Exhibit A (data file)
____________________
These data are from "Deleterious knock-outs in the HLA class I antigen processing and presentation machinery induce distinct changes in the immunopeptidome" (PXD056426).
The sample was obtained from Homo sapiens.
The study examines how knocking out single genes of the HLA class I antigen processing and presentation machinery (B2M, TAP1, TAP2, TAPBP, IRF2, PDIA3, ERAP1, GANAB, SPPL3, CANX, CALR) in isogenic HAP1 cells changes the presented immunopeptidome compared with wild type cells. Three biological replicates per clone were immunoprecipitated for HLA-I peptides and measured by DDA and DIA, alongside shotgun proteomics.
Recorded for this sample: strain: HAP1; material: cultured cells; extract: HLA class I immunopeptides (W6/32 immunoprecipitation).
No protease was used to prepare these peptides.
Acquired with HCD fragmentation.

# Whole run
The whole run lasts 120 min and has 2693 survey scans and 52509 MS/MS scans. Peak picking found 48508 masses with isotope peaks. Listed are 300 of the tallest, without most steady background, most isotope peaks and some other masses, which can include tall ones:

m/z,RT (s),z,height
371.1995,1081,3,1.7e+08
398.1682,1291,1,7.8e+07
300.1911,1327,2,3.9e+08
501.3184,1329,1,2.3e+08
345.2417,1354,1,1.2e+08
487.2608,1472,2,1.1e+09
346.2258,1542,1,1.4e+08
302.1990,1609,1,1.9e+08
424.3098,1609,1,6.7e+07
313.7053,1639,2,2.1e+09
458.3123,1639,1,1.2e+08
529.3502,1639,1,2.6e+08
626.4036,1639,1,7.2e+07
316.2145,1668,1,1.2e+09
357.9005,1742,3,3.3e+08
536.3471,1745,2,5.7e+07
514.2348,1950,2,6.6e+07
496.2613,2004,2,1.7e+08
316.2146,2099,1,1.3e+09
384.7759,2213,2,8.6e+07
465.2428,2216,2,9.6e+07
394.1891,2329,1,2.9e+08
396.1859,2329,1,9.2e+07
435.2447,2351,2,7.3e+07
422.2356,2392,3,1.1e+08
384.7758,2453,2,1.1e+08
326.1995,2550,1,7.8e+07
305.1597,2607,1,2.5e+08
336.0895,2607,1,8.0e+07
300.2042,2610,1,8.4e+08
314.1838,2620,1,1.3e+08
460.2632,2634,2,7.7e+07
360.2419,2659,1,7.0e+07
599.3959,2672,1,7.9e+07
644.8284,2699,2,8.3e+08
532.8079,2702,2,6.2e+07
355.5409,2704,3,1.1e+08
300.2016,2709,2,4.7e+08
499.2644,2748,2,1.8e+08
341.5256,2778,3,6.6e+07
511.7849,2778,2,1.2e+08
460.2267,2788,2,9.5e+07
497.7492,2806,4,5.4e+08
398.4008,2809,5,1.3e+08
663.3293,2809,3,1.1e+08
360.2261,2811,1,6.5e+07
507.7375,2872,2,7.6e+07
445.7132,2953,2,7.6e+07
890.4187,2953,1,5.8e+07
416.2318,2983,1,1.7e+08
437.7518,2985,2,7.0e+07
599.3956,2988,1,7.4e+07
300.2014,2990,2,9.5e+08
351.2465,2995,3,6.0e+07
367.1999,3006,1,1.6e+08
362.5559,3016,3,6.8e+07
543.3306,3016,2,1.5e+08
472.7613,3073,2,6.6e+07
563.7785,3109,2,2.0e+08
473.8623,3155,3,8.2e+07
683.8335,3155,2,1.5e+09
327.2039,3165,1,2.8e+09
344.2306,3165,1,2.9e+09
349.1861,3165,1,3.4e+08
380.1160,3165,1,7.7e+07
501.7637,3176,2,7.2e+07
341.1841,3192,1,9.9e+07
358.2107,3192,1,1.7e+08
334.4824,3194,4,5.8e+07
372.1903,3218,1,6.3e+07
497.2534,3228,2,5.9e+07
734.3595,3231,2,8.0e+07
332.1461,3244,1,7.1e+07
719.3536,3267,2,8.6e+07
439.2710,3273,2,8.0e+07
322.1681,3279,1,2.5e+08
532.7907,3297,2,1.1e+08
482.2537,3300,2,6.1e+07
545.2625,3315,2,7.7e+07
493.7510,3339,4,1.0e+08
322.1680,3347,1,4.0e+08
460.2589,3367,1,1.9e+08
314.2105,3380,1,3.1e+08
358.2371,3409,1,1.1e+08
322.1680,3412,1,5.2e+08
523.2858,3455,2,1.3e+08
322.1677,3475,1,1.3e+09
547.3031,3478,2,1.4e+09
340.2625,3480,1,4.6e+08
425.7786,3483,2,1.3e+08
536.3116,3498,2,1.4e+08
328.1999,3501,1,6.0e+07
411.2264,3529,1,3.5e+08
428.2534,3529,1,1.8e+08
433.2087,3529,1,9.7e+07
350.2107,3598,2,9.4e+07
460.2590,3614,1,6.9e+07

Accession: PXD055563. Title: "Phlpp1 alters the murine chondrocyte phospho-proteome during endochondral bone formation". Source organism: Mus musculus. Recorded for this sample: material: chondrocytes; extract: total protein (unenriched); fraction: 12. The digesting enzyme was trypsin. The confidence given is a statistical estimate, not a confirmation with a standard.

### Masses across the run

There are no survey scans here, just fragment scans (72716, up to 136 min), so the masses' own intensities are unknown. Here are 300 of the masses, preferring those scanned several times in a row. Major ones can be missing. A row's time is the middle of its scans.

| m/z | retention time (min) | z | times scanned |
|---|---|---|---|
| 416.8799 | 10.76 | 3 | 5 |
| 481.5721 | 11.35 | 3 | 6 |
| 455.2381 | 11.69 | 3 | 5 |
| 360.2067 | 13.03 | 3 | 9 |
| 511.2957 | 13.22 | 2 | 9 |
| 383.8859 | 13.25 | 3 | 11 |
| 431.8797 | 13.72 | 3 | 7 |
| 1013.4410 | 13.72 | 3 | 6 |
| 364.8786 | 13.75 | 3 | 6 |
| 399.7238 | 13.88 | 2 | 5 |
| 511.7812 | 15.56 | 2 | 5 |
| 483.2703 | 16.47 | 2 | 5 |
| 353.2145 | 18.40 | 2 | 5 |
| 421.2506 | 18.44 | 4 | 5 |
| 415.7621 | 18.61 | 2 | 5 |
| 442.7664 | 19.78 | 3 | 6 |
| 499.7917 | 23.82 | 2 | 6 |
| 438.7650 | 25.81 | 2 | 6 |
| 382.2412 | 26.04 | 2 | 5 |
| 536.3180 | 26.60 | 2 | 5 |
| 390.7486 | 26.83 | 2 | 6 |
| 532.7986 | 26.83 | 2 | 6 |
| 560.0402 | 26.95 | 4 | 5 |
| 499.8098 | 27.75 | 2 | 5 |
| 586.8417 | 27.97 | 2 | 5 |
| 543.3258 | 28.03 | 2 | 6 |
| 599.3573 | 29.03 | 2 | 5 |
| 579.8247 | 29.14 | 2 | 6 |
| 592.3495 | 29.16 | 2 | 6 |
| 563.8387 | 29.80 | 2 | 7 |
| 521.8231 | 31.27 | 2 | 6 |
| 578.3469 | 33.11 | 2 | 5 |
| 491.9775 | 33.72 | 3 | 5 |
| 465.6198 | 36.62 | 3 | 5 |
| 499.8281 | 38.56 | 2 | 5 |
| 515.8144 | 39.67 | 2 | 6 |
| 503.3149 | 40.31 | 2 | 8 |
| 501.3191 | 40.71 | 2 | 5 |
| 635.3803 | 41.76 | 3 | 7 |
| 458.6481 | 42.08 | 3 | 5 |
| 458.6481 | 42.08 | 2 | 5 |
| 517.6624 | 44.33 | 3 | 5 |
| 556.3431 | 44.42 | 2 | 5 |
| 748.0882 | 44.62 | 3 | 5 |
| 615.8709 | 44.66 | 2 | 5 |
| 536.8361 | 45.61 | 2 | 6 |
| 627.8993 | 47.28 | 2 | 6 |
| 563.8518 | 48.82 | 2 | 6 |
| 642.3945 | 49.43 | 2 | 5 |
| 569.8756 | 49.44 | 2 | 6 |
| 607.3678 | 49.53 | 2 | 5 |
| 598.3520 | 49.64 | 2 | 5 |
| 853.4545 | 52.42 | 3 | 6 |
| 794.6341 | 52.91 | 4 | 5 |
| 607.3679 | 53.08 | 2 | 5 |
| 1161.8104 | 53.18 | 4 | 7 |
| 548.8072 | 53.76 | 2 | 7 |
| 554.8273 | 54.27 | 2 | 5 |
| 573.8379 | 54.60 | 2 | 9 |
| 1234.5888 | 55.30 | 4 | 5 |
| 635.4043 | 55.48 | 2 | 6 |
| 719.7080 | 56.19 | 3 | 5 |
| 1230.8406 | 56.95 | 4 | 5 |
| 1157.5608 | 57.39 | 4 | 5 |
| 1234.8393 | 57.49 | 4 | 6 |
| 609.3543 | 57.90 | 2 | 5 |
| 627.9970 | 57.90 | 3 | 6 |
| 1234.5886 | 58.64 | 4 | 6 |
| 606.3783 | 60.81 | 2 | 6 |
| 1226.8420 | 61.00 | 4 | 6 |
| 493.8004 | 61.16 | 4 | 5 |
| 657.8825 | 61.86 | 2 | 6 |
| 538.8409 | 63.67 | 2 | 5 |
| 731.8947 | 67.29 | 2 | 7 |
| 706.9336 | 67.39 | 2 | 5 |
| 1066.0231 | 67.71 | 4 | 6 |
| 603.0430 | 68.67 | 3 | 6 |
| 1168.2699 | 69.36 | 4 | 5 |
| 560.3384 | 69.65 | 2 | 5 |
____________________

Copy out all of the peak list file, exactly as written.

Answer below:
These data are from "Deleterious knock-outs in the HLA class I antigen processing and presentation machinery induce distinct changes in the immunopeptidome" (PXD056426).
The sample was obtained from Homo sapiens.
The study examines how knocking out single genes of the HLA class I antigen processing and presentation machinery (B2M, TAP1, TAP2, TAPBP, IRF2, PDIA3, ERAP1, GANAB, SPPL3, CANX, CALR) in isogenic HAP1 cells changes the presented immunopeptidome compared with wild type cells. Three biological replicates per clone were immunoprecipitated for HLA-I peptides and measured by DDA and DIA, alongside shotgun proteomics.
Recorded for this sample: strain: HAP1; material: cultured cells; extract: HLA class I immunopeptides (W6/32 immunoprecipitation).
No protease was used to prepare these peptides.
Acquired with HCD fragmentation.

# Whole run
The whole run lasts 120 min and has 2693 survey scans and 52509 MS/MS scans. Peak picking found 48508 masses with isotope peaks. Listed are 300 of the tallest, without most steady background, most isotope peaks and some other masses, which can include tall ones:

m/z,RT (s),z,height
371.1995,1081,3,1.7e+08
398.1682,1291,1,7.8e+07
300.1911,1327,2,3.9e+08
501.3184,1329,1,2.3e+08
345.2417,1354,1,1.2e+08
487.2608,1472,2,1.1e+09
346.2258,1542,1,1.4e+08
302.1990,1609,1,1.9e+08
424.3098,1609,1,6.7e+07
313.7053,1639,2,2.1e+09
458.3123,1639,1,1.2e+08
529.3502,1639,1,2.6e+08
626.4036,1639,1,7.2e+07
316.2145,1668,1,1.2e+09
357.9005,1742,3,3.3e+08
536.3471,1745,2,5.7e+07
514.2348,1950,2,6.6e+07
496.2613,2004,2,1.7e+08
316.2146,2099,1,1.3e+09
384.7759,2213,2,8.6e+07
465.2428,2216,2,9.6e+07
394.1891,2329,1,2.9e+08
396.1859,2329,1,9.2e+07
435.2447,2351,2,7.3e+07
422.2356,2392,3,1.1e+08
384.7758,2453,2,1.1e+08
326.1995,2550,1,7.8e+07
305.1597,2607,1,2.5e+08
336.0895,2607,1,8.0e+07
300.2042,2610,1,8.4e+08
314.1838,2620,1,1.3e+08
460.2632,2634,2,7.7e+07
360.2419,2659,1,7.0e+07
599.3959,2672,1,7.9e+07
644.8284,2699,2,8.3e+08
532.8079,2702,2,6.2e+07
355.5409,2704,3,1.1e+08
300.2016,2709,2,4.7e+08
499.2644,2748,2,1.8e+08
341.5256,2778,3,6.6e+07
511.7849,2778,2,1.2e+08
460.2267,2788,2,9.5e+07
497.7492,2806,4,5.4e+08
398.4008,2809,5,1.3e+08
663.3293,2809,3,1.1e+08
360.2261,2811,1,6.5e+07
507.7375,2872,2,7.6e+07
445.7132,2953,2,7.6e+07
890.4187,2953,1,5.8e+07
416.2318,2983,1,1.7e+08
437.7518,2985,2,7.0e+07
599.3956,2988,1,7.4e+07
300.2014,2990,2,9.5e+08
351.2465,2995,3,6.0e+07
367.1999,3006,1,1.6e+08
362.5559,3016,3,6.8e+07
543.3306,3016,2,1.5e+08
472.7613,3073,2,6.6e+07
563.7785,3109,2,2.0e+08
473.8623,3155,3,8.2e+07
683.8335,3155,2,1.5e+09
327.2039,3165,1,2.8e+09
344.2306,3165,1,2.9e+09
349.1861,3165,1,3.4e+08
380.1160,3165,1,7.7e+07
501.7637,3176,2,7.2e+07
341.1841,3192,1,9.9e+07
358.2107,3192,1,1.7e+08
334.4824,3194,4,5.8e+07
372.1903,3218,1,6.3e+07
497.2534,3228,2,5.9e+07
734.3595,3231,2,8.0e+07
332.1461,3244,1,7.1e+07
719.3536,3267,2,8.6e+07
439.2710,3273,2,8.0e+07
322.1681,3279,1,2.5e+08
532.7907,3297,2,1.1e+08
482.2537,3300,2,6.1e+07
545.2625,3315,2,7.7e+07
493.7510,3339,4,1.0e+08
322.1680,3347,1,4.0e+08
460.2589,3367,1,1.9e+08
314.2105,3380,1,3.1e+08
358.2371,3409,1,1.1e+08
322.1680,3412,1,5.2e+08
523.2858,3455,2,1.3e+08
322.1677,3475,1,1.3e+09
547.3031,3478,2,1.4e+09
340.2625,3480,1,4.6e+08
425.7786,3483,2,1.3e+08
536.3116,3498,2,1.4e+08
328.1999,3501,1,6.0e+07
411.2264,3529,1,3.5e+08
428.2534,3529,1,1.8e+08
433.2087,3529,1,9.7e+07
350.2107,3598,2,9.4e+07
460.2590,3614,1,6.9e+07

Accession: PXD055563. Title: "Phlpp1 alters the murine chondrocyte phospho-proteome during endochondral bone formation". Source organism: Mus musculus. Recorded for this sample: material: chondrocytes; extract: total protein (unenriched); fraction: 12. The digesting enzyme was trypsin. The confidence given is a statistical estimate, not a confirmation with a standard.

### Masses across the run

There are no survey scans here, just fragment scans (72716, up to 136 min), so the masses' own intensities are unknown. Here are 300 of the masses, preferring those scanned several times in a row. Major ones can be missing. A row's time is the middle of its scans.

| m/z | retention time (min) | z | times scanned |
|---|---|---|---|
| 416.8799 | 10.76 | 3 | 5 |
| 481.5721 | 11.35 | 3 | 6 |
| 455.2381 | 11.69 | 3 | 5 |
| 360.2067 | 13.03 | 3 | 9 |
| 511.2957 | 13.22 | 2 | 9 |
| 383.8859 | 13.25 | 3 | 11 |
| 431.8797 | 13.72 | 3 | 7 |
| 1013.4410 | 13.72 | 3 | 6 |
| 364.8786 | 13.75 | 3 | 6 |
| 399.7238 | 13.88 | 2 | 5 |
| 511.7812 | 15.56 | 2 | 5 |
| 483.2703 | 16.47 | 2 | 5 |
| 353.2145 | 18.40 | 2 | 5 |
| 421.2506 | 18.44 | 4 | 5 |
| 415.7621 | 18.61 | 2 | 5 |
| 442.7664 | 19.78 | 3 | 6 |
| 499.7917 | 23.82 | 2 | 6 |
| 438.7650 | 25.81 | 2 | 6 |
| 382.2412 | 26.04 | 2 | 5 |
| 536.3180 | 26.60 | 2 | 5 |
| 390.7486 | 26.83 | 2 | 6 |
| 532.7986 | 26.83 | 2 | 6 |
| 560.0402 | 26.95 | 4 | 5 |
| 499.8098 | 27.75 | 2 | 5 |
| 586.8417 | 27.97 | 2 | 5 |
| 543.3258 | 28.03 | 2 | 6 |
| 599.3573 | 29.03 | 2 | 5 |
| 579.8247 | 29.14 | 2 | 6 |
| 592.3495 | 29.16 | 2 | 6 |
| 563.8387 | 29.80 | 2 | 7 |
| 521.8231 | 31.27 | 2 | 6 |
| 578.3469 | 33.11 | 2 | 5 |
| 491.9775 | 33.72 | 3 | 5 |
| 465.6198 | 36.62 | 3 | 5 |
| 499.8281 | 38.56 | 2 | 5 |
| 515.8144 | 39.67 | 2 | 6 |
| 503.3149 | 40.31 | 2 | 8 |
| 501.3191 | 40.71 | 2 | 5 |
| 635.3803 | 41.76 | 3 | 7 |
| 458.6481 | 42.08 | 3 | 5 |
| 458.6481 | 42.08 | 2 | 5 |
| 517.6624 | 44.33 | 3 | 5 |
| 556.3431 | 44.42 | 2 | 5 |
| 748.0882 | 44.62 | 3 | 5 |
| 615.8709 | 44.66 | 2 | 5 |
| 536.8361 | 45.61 | 2 | 6 |
| 627.8993 | 47.28 | 2 | 6 |
| 563.8518 | 48.82 | 2 | 6 |
| 642.3945 | 49.43 | 2 | 5 |
| 569.8756 | 49.44 | 2 | 6 |
| 607.3678 | 49.53 | 2 | 5 |
| 598.3520 | 49.64 | 2 | 5 |
| 853.4545 | 52.42 | 3 | 6 |
| 794.6341 | 52.91 | 4 | 5 |
| 607.3679 | 53.08 | 2 | 5 |
| 1161.8104 | 53.18 | 4 | 7 |
| 548.8072 | 53.76 | 2 | 7 |
| 554.8273 | 54.27 | 2 | 5 |
| 573.8379 | 54.60 | 2 | 9 |
| 1234.5888 | 55.30 | 4 | 5 |
| 635.4043 | 55.48 | 2 | 6 |
| 719.7080 | 56.19 | 3 | 5 |
| 1230.8406 | 56.95 | 4 | 5 |
| 1157.5608 | 57.39 | 4 | 5 |
| 1234.8393 | 57.49 | 4 | 6 |
| 609.3543 | 57.90 | 2 | 5 |
| 627.9970 | 57.90 | 3 | 6 |
| 1234.5886 | 58.64 | 4 | 6 |
| 606.3783 | 60.81 | 2 | 6 |
| 1226.8420 | 61.00 | 4 | 6 |
| 493.8004 | 61.16 | 4 | 5 |
| 657.8825 | 61.86 | 2 | 6 |
| 538.8409 | 63.67 | 2 | 5 |
| 731.8947 | 67.29 | 2 | 7 |
| 706.9336 | 67.39 | 2 | 5 |
| 1066.0231 | 67.71 | 4 | 6 |
| 603.0430 | 68.67 | 3 | 6 |
| 1168.2699 | 69.36 | 4 | 5 |
| 560.3384 | 69.65 | 2 | 5 |